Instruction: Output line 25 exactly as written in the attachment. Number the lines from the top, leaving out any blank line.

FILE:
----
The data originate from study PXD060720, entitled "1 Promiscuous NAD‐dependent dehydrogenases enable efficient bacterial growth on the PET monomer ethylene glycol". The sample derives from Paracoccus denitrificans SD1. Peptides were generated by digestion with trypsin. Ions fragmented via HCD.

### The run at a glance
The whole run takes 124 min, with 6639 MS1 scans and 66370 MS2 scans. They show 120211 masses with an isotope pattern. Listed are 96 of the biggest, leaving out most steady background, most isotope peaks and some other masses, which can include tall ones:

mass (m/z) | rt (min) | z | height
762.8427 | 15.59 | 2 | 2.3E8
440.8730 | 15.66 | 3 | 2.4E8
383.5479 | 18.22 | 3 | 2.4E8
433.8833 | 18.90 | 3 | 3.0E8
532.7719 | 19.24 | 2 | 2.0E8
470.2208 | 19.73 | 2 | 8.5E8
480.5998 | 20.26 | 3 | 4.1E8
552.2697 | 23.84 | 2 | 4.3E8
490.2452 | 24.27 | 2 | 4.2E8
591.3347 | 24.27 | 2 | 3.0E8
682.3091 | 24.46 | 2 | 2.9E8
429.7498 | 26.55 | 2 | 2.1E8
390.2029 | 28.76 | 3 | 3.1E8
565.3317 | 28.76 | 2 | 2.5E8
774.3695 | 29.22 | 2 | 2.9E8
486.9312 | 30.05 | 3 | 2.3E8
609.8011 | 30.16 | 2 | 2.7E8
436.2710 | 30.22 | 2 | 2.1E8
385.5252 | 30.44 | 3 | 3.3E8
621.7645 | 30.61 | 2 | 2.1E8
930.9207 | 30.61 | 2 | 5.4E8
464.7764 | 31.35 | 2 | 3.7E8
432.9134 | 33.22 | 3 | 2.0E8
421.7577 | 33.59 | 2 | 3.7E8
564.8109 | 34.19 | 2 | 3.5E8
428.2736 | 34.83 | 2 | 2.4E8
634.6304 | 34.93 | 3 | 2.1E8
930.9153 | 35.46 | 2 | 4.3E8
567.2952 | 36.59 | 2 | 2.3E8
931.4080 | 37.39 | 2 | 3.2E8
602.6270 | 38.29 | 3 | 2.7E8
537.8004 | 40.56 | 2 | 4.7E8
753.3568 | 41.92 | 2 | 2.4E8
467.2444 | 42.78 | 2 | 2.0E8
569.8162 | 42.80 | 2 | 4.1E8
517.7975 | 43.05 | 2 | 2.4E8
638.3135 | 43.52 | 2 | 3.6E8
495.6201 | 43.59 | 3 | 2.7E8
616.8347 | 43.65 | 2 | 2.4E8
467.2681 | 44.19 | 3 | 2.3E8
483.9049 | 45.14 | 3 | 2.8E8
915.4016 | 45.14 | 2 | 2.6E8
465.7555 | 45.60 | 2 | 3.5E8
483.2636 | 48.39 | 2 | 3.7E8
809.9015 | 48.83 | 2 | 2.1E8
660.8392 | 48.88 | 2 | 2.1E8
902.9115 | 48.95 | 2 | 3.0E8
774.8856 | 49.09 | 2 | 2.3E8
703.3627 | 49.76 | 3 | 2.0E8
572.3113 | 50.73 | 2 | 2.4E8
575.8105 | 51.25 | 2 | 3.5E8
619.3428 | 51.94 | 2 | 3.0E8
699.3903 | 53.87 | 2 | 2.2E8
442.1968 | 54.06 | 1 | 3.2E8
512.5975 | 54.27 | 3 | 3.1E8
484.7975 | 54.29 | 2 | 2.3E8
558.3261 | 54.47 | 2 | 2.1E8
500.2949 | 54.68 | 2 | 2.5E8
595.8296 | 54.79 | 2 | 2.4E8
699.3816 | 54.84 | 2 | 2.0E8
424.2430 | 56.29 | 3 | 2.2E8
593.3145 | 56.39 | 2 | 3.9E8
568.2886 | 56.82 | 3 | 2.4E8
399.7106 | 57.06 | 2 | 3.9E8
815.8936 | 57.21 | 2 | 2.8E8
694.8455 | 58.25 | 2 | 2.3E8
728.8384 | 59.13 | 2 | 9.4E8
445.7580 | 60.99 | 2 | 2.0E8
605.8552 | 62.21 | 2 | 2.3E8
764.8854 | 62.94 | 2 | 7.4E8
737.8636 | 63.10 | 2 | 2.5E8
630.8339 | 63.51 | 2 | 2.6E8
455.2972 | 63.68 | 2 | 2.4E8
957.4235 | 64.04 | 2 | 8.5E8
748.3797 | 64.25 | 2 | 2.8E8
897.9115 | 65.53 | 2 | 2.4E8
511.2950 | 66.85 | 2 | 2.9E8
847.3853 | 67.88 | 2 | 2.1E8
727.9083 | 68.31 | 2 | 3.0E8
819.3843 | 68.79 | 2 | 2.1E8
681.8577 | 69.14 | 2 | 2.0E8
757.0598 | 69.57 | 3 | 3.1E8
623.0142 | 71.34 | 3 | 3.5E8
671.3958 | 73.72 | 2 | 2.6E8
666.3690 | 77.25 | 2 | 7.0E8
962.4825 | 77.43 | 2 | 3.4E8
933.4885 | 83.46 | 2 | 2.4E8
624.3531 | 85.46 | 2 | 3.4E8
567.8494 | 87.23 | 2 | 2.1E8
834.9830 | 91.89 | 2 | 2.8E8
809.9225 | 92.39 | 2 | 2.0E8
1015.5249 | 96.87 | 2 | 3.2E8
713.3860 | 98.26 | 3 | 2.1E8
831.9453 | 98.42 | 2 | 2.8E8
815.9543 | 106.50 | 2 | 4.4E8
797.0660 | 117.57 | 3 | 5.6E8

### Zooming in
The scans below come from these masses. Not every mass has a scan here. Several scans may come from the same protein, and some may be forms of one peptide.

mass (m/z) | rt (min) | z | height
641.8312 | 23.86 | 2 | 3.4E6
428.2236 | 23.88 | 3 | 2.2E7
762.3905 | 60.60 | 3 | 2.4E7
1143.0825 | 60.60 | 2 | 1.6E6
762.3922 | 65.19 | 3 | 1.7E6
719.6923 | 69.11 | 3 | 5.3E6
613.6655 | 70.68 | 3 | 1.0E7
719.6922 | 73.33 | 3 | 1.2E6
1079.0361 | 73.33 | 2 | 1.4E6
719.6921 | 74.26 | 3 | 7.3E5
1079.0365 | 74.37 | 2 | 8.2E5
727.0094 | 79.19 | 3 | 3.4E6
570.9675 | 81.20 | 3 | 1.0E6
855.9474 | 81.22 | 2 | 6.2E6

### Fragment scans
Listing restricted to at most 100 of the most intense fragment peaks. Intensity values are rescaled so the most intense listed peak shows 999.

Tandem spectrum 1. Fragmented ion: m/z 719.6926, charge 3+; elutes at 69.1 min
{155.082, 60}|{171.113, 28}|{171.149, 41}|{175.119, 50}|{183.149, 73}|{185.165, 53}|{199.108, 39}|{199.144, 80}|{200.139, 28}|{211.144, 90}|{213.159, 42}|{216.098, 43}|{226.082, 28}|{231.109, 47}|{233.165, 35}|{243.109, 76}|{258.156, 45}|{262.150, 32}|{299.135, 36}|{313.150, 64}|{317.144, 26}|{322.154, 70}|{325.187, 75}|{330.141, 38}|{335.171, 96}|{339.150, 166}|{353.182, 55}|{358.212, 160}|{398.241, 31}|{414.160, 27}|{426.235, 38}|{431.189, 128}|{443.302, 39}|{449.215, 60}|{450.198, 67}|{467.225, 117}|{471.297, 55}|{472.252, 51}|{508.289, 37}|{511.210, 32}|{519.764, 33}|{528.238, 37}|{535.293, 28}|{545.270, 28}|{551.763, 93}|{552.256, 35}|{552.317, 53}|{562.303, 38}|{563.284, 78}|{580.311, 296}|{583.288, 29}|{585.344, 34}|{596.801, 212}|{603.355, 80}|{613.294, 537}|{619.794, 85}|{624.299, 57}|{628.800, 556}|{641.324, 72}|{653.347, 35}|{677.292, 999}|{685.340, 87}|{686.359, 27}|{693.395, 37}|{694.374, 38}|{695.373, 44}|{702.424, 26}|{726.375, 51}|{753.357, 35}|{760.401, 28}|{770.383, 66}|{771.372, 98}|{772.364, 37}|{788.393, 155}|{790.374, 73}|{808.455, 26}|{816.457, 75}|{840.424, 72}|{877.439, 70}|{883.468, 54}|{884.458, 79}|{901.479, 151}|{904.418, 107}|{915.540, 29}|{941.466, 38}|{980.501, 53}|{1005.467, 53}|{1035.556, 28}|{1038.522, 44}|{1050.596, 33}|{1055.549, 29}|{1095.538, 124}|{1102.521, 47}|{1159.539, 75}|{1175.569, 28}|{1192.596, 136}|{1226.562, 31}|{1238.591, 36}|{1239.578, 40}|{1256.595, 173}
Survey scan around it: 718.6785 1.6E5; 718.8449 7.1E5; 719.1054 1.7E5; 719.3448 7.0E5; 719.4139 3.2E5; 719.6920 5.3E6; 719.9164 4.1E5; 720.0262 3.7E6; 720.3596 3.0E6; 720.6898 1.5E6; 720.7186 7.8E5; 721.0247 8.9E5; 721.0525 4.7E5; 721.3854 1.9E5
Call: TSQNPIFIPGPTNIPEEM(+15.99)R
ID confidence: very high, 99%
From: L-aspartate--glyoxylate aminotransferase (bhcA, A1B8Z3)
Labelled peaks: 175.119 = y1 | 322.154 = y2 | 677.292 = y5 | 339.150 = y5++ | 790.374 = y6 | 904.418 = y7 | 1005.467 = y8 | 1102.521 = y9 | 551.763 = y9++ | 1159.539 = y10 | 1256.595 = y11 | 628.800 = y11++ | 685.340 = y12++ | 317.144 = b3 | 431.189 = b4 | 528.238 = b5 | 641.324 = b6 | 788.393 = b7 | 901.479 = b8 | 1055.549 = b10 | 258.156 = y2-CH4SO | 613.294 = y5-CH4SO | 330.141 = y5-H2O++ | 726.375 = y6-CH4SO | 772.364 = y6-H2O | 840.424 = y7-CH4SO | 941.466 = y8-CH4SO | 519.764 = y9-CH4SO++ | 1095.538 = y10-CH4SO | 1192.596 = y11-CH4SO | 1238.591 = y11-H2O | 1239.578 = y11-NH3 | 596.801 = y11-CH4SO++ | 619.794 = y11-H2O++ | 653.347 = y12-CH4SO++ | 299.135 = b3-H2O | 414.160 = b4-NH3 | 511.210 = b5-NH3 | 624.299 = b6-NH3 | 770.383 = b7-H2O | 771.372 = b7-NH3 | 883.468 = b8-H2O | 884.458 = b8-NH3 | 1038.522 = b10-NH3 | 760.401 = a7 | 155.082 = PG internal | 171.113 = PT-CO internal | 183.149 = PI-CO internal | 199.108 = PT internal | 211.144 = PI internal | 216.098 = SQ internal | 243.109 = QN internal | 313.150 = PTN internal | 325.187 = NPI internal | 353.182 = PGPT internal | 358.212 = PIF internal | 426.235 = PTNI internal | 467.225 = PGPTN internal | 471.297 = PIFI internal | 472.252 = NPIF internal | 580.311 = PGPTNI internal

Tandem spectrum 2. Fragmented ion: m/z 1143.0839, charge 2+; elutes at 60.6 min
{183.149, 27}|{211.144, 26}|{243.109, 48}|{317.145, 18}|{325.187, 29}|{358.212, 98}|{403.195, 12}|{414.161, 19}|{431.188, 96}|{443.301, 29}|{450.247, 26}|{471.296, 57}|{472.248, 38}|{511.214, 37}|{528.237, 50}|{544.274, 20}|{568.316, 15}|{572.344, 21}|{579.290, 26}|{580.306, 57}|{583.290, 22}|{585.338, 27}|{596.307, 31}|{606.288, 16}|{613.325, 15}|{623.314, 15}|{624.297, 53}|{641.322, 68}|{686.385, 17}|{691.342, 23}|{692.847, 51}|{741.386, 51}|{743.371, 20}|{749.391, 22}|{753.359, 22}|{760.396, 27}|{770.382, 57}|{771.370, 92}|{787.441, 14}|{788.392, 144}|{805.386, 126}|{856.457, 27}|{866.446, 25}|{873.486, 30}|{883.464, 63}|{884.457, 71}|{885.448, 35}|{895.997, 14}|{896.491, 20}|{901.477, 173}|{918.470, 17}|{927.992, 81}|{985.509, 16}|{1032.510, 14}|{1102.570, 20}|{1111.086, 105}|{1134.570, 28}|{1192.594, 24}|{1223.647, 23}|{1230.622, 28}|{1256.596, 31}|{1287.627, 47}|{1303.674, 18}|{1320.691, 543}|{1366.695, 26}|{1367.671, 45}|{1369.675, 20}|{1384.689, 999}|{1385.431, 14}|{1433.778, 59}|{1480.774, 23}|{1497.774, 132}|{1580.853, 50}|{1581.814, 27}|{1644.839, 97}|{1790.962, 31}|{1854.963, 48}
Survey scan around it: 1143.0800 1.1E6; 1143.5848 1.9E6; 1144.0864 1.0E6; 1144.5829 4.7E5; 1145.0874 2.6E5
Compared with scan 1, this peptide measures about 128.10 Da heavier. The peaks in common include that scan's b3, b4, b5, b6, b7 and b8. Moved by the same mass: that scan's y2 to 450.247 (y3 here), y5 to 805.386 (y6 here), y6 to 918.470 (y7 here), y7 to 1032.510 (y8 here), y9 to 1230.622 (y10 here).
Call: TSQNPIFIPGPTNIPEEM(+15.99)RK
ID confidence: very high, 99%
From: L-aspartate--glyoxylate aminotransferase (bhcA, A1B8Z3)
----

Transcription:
930.9207 | 30.61 | 2 | 5.4E8